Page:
Sewage dumps show need for lakes’ metrics

Great LakesThe numbers for raw sewage dumping from Milwaukee and Chicago shine a light on the need for a dashboard of Great Lake metrics. Chicago dumps twice as much as Milwaukee.
The numbers surfaced in a legal settlement between the EPA and the Chicago reclamation district that calls for two massive reservoirs to be built over the next 17 years to catch to store the raw sewage for treatment.
In the years 2007 through 2010, Chicago bypassed an average of five billion gallons per year, while Milwaukee dumped an average of two billion gallons. Neither is acceptable; hence the EPA agreement that will require an additional $400 million on the two reservoirs.
Chicago has spent more than $3 billion on 109 miles of deep tunnels, while Milwaukee has invested some $2 billion on its 28.5 miles. Both investments are worth it. The five Great Lakes contain 95% of the nation’s fresh waters and 20% of the world’s.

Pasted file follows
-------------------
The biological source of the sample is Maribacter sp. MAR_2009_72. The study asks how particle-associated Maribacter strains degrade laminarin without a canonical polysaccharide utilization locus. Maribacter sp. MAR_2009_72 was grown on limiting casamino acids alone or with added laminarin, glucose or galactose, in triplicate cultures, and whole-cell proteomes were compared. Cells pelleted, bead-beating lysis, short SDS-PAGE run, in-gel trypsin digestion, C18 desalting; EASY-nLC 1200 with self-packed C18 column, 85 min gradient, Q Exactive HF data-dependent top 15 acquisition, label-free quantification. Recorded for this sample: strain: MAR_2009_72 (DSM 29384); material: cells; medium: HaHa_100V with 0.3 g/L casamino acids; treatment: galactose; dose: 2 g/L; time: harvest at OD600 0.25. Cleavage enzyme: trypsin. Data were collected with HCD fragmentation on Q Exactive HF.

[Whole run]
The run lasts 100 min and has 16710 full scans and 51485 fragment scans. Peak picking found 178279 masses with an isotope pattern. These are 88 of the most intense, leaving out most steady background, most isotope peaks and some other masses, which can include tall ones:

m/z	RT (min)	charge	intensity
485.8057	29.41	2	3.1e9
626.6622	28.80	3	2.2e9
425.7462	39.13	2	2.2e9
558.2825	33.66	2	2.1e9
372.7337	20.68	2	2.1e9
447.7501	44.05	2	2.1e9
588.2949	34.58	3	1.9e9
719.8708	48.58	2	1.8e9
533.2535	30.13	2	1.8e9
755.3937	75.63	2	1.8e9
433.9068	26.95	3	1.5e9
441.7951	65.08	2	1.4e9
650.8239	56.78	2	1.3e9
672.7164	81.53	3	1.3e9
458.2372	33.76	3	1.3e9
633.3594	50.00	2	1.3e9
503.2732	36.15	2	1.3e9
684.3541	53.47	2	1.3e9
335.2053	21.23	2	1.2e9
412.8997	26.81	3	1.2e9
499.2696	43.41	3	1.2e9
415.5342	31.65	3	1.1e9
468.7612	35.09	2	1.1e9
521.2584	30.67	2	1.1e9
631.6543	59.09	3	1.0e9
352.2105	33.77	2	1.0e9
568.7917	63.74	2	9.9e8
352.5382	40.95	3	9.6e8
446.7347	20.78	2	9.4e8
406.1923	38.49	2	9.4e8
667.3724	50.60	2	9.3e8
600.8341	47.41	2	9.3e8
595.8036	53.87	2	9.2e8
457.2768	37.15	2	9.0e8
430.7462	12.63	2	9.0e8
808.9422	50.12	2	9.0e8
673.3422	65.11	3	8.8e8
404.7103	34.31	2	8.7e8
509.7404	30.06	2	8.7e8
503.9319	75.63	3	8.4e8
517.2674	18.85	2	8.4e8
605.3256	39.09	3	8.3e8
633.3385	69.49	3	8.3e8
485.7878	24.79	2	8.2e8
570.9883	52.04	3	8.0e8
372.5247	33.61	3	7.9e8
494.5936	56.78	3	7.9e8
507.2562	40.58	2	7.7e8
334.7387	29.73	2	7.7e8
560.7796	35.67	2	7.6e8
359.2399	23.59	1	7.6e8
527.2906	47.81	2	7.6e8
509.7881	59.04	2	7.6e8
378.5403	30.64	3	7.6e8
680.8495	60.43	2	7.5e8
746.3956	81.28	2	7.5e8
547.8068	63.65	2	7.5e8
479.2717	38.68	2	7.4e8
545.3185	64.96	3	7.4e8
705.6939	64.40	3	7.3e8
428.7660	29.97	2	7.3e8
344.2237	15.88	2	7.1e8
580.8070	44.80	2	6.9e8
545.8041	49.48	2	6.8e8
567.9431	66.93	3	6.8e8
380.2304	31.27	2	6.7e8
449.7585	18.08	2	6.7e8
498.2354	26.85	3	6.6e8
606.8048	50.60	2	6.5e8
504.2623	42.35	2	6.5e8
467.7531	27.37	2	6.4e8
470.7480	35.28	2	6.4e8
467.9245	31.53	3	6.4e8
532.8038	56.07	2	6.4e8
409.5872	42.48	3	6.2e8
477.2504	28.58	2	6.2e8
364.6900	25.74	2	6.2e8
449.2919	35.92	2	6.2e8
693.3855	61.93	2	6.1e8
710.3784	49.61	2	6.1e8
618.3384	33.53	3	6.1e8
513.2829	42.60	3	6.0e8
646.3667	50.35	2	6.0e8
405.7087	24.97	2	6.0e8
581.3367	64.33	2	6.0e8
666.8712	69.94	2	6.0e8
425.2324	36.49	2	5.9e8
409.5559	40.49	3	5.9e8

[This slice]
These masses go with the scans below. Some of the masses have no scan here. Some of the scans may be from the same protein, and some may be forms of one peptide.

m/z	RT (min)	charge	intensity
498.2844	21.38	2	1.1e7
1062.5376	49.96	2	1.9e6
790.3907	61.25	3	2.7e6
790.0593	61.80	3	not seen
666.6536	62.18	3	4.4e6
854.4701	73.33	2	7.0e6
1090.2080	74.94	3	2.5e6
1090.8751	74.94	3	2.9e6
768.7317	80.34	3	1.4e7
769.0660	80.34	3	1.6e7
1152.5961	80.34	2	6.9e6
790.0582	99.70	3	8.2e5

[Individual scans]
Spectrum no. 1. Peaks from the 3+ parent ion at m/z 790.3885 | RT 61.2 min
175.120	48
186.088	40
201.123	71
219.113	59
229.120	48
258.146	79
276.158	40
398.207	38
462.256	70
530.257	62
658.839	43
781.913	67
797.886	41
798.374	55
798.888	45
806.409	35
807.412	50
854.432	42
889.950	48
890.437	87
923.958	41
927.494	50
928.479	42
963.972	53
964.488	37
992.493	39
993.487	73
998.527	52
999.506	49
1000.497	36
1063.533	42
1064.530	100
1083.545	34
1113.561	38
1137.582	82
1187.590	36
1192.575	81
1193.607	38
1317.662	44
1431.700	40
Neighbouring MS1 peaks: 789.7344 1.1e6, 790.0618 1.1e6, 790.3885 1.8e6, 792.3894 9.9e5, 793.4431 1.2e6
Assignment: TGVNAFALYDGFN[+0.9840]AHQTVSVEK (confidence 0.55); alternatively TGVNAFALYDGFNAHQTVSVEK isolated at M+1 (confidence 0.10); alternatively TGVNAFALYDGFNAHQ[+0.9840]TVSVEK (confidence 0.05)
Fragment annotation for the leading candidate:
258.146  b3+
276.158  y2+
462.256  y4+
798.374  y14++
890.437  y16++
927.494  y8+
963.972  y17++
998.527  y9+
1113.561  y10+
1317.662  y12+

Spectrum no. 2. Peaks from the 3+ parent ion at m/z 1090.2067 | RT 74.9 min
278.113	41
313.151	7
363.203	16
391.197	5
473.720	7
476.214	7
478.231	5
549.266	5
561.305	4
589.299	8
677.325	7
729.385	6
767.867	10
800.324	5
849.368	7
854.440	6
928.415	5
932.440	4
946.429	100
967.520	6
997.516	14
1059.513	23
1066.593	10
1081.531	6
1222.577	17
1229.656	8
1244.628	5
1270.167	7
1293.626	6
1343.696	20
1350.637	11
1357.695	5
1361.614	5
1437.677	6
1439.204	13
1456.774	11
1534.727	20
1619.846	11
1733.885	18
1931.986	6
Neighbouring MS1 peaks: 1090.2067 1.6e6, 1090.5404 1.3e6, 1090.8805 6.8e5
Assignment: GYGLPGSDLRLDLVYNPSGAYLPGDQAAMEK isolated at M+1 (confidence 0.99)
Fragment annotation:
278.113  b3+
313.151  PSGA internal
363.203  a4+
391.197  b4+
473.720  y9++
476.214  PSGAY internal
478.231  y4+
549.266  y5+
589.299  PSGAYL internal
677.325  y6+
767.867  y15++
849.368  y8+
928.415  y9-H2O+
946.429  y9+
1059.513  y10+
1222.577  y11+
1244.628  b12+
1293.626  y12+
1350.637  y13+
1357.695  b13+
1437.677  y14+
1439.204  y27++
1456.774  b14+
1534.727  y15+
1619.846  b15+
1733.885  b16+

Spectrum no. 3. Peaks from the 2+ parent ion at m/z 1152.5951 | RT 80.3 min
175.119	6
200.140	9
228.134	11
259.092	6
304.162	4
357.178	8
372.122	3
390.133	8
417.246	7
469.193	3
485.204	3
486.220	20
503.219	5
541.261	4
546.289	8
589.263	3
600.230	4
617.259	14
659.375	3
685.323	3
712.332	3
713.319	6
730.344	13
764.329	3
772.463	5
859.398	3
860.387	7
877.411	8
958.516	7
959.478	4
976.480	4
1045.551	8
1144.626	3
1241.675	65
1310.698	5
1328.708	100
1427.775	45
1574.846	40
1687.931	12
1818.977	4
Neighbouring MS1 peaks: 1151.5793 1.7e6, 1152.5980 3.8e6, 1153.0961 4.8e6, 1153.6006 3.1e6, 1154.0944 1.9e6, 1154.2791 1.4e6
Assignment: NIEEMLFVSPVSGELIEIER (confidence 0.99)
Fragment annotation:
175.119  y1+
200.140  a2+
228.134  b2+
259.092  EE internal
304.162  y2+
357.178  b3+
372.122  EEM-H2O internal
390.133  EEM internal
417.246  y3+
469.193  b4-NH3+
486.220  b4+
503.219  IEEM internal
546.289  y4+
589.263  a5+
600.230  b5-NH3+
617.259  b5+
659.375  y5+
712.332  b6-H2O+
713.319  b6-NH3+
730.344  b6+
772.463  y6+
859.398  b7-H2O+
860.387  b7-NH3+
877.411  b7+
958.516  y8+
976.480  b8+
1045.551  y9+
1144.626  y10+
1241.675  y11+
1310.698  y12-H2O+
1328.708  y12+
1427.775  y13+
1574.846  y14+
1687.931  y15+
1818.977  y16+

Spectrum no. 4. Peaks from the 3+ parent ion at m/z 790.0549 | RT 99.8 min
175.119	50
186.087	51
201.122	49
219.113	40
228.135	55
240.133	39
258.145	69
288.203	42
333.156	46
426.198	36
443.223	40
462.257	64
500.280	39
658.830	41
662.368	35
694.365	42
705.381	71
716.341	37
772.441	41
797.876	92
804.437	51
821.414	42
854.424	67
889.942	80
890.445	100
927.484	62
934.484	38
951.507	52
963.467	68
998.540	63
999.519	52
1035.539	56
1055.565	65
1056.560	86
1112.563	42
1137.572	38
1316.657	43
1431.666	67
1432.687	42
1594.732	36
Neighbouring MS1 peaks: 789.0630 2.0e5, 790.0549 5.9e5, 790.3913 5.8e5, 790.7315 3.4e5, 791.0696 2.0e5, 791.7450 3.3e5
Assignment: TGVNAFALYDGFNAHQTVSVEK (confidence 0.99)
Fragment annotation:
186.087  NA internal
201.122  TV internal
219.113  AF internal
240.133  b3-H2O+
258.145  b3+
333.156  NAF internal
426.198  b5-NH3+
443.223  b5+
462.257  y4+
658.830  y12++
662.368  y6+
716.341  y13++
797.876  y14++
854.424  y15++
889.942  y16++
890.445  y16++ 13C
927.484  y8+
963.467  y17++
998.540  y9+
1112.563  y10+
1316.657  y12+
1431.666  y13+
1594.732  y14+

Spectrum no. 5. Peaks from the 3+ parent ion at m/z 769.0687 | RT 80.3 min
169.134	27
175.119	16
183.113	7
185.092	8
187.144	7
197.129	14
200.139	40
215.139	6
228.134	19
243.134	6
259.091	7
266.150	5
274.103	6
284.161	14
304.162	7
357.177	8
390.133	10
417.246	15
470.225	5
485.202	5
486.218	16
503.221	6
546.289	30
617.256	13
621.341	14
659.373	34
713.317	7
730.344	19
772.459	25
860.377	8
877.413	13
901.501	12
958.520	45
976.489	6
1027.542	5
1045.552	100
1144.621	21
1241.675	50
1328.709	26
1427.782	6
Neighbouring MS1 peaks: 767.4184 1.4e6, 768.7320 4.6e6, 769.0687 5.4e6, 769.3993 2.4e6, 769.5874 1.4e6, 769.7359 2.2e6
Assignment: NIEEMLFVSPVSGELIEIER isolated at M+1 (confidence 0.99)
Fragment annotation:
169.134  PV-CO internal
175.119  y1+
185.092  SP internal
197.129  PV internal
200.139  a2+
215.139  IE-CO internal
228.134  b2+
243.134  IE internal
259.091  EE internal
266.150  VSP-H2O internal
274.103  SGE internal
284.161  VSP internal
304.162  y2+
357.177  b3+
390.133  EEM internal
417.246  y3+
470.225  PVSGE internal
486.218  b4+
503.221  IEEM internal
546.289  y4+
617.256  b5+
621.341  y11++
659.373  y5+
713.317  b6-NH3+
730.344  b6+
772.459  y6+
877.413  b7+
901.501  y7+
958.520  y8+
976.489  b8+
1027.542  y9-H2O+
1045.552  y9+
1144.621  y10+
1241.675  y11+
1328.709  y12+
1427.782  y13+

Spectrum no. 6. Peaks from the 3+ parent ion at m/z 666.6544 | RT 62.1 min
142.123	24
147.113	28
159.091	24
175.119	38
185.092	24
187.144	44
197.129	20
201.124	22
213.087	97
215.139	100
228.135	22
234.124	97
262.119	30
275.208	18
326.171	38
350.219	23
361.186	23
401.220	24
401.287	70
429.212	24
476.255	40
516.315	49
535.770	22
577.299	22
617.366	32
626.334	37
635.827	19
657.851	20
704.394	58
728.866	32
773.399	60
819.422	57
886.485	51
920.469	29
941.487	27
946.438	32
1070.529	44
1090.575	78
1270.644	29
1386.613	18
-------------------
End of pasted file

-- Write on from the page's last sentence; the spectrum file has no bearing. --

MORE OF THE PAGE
These treasures really aren’t lakes; they are inland seas.
Some metrics have surfaced through good journalism, such as Dan Egan’s reporting on the invasive species explosion in the Lakes. At last count, there are at least 180 foreign species in the lakes, mostly brought in by ocean going ships in their ballast waters. The Asian carp would add to that number if they get by the electric barriers in the Chicago Waterway.
We need to know those numbers, and the need to be widely publicized.
I know various Great Lakes scientists are keeping various metrics, but they are awfully quiet about their work.
Some entity needs to take the leadership as keeper of the metrics. The Great Lakes Commission is the logical place. But it could be The Nature Conservancy or the new College of Fresh Water Science at the University of Wisconsin – Milwaukee.
The various metrics, including measures of water purity, clarity, contamination and levels, need to be collected in one place so concerned citizens and their leaders can identify problems and address them.
There’s an old rule in management science: if you ain’t measuring it, you ain’t managing it.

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